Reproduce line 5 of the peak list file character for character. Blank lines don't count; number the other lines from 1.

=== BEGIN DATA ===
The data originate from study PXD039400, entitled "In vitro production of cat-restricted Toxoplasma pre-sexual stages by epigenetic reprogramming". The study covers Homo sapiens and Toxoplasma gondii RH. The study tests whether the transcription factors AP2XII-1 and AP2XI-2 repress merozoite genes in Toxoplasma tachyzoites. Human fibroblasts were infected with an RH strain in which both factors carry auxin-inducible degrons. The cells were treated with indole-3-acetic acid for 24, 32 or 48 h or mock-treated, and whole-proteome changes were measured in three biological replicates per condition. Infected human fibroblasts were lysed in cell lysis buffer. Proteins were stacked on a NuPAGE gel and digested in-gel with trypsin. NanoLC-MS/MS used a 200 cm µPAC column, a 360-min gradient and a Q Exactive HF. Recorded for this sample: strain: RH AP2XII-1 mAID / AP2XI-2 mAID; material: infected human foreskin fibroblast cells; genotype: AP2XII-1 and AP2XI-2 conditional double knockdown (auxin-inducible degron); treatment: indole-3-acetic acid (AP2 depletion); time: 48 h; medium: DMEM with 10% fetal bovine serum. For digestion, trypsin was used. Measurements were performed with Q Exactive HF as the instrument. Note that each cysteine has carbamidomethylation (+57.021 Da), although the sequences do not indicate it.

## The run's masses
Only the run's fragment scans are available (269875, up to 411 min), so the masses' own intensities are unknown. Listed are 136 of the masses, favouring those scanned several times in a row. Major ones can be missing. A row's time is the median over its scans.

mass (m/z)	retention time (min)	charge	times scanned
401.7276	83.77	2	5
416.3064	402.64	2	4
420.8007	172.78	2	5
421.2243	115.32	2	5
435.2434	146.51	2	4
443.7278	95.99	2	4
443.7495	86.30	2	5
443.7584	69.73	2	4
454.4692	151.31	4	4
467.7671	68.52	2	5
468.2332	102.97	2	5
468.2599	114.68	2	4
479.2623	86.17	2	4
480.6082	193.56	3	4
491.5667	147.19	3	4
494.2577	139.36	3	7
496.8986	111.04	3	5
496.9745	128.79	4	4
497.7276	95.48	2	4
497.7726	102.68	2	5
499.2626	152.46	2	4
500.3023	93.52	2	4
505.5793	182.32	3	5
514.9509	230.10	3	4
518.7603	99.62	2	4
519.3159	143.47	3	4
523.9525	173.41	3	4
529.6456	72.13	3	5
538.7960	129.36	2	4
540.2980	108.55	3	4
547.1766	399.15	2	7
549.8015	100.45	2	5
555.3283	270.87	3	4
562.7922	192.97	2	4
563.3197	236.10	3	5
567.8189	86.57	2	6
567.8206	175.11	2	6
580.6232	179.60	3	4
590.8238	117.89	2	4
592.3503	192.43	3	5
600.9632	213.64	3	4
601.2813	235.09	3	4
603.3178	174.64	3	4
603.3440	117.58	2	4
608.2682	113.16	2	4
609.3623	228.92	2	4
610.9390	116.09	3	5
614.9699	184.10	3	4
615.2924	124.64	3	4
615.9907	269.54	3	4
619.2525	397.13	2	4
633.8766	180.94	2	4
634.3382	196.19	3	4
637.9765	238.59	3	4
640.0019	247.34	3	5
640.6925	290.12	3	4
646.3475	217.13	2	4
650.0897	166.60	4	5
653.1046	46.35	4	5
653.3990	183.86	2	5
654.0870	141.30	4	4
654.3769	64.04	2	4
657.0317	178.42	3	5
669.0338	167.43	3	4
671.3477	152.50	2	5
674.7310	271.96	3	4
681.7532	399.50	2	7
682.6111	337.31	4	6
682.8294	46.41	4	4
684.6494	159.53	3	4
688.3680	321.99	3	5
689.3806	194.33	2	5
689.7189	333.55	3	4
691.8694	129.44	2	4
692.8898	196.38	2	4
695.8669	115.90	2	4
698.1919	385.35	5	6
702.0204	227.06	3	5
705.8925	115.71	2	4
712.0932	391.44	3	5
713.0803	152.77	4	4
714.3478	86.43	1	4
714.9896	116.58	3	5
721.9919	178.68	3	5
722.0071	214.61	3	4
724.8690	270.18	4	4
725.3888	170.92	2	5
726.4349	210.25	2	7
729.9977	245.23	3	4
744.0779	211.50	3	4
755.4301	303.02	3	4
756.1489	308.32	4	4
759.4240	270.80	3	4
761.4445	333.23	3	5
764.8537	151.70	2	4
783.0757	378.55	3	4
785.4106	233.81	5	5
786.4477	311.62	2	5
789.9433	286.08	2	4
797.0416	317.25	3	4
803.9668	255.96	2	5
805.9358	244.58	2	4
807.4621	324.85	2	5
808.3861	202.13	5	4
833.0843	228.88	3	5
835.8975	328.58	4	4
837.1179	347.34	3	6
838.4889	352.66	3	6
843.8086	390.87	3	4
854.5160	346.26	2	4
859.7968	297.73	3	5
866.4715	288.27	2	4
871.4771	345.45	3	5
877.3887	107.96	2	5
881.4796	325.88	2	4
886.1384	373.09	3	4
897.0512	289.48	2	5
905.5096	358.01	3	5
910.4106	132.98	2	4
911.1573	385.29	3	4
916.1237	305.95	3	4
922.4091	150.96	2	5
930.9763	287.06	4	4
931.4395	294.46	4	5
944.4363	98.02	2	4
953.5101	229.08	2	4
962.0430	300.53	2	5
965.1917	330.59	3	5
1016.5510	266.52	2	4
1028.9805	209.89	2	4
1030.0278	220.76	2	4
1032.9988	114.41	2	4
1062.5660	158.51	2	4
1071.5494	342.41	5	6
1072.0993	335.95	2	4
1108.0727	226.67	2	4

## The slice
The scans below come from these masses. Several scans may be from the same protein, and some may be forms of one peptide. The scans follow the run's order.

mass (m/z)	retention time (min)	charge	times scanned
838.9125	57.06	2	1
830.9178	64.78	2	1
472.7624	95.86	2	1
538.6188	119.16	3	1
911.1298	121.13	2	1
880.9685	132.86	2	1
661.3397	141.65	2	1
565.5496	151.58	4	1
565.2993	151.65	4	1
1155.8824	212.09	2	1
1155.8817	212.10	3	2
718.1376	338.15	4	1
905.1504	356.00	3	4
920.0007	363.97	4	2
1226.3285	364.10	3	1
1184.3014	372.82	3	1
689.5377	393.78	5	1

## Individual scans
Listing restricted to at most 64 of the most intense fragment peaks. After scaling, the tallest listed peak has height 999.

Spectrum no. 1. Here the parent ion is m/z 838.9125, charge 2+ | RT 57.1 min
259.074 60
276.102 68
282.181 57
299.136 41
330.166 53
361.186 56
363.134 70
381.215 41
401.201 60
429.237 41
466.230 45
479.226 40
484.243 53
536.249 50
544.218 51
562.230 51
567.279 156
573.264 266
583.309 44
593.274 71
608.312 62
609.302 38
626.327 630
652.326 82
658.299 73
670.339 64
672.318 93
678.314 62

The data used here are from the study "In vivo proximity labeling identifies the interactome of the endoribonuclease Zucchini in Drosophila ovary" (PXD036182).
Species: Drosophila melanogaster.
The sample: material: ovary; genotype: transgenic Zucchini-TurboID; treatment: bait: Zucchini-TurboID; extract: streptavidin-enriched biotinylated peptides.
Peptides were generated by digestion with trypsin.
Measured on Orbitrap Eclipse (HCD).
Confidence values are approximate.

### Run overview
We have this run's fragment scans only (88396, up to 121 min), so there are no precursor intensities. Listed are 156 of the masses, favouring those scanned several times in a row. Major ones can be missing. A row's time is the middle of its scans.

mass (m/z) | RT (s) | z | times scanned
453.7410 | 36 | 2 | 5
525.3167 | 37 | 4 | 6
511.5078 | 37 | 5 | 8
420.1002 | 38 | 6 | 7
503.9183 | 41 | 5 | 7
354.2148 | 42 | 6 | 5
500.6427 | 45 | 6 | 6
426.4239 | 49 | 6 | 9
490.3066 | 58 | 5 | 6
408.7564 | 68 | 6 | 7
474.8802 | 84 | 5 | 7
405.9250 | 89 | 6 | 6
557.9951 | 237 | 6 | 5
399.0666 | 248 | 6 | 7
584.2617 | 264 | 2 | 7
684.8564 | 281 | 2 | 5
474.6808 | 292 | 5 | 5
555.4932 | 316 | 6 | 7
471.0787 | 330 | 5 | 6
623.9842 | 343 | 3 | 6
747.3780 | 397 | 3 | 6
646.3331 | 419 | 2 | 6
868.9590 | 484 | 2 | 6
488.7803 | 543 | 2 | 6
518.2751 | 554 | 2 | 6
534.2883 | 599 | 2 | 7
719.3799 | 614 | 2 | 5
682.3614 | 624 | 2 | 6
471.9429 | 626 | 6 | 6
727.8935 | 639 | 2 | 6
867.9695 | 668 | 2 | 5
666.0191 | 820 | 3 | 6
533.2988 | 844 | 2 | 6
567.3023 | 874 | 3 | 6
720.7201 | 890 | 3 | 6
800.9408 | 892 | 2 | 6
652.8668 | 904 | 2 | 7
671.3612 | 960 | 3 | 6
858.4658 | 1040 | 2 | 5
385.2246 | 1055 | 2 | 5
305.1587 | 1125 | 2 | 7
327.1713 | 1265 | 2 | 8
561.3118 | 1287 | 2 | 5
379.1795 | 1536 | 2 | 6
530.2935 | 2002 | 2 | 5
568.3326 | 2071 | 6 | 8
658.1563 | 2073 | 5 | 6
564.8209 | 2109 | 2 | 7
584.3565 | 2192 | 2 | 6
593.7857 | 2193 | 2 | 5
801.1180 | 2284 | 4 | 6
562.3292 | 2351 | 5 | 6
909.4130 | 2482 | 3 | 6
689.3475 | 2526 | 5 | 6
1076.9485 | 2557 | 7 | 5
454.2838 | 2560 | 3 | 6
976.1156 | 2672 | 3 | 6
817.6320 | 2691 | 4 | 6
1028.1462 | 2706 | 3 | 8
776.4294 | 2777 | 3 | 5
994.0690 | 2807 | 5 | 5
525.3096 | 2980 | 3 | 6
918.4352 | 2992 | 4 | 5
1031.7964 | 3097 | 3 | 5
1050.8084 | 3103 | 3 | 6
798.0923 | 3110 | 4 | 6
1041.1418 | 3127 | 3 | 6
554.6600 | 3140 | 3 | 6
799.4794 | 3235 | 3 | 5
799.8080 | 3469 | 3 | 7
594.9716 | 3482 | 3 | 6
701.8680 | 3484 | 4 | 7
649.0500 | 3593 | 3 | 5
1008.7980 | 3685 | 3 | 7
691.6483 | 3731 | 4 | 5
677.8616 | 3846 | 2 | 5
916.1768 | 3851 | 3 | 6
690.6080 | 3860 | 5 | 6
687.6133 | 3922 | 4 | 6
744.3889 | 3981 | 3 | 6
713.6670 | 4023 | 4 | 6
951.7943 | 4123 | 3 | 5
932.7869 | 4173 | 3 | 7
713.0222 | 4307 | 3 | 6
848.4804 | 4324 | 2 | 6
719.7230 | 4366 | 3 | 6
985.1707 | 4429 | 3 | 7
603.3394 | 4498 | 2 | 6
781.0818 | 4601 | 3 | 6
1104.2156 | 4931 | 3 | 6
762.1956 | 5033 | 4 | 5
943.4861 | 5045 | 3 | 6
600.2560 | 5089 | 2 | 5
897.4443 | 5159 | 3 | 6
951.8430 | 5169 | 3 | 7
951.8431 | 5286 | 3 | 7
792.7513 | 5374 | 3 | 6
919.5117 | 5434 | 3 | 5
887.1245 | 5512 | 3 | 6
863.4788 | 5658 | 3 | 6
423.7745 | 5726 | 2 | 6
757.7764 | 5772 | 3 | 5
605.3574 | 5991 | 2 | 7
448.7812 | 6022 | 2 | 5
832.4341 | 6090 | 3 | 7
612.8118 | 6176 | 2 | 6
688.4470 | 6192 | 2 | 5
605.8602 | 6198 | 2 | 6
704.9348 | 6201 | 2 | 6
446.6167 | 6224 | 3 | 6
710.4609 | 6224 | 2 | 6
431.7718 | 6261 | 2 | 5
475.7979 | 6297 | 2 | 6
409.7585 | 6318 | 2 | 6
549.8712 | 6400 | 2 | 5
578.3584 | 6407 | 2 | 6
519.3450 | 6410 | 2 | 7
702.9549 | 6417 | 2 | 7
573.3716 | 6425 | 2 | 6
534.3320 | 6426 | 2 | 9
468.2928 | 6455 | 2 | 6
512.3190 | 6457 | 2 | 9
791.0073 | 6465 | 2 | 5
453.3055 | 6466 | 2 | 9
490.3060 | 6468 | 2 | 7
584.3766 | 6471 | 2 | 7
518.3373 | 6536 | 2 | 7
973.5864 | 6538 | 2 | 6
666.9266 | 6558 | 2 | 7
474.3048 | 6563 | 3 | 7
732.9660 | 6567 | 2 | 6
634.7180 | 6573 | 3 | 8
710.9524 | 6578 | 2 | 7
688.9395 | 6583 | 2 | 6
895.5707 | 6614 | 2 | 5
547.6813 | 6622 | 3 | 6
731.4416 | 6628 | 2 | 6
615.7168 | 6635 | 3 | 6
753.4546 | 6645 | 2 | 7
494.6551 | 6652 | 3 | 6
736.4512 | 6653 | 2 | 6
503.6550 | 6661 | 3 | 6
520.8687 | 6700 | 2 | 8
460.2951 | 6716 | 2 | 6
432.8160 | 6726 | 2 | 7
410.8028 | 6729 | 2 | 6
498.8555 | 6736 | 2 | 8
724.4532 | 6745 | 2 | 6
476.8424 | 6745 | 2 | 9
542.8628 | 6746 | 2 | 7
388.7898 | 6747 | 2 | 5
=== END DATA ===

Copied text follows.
401.7276	83.77	2	5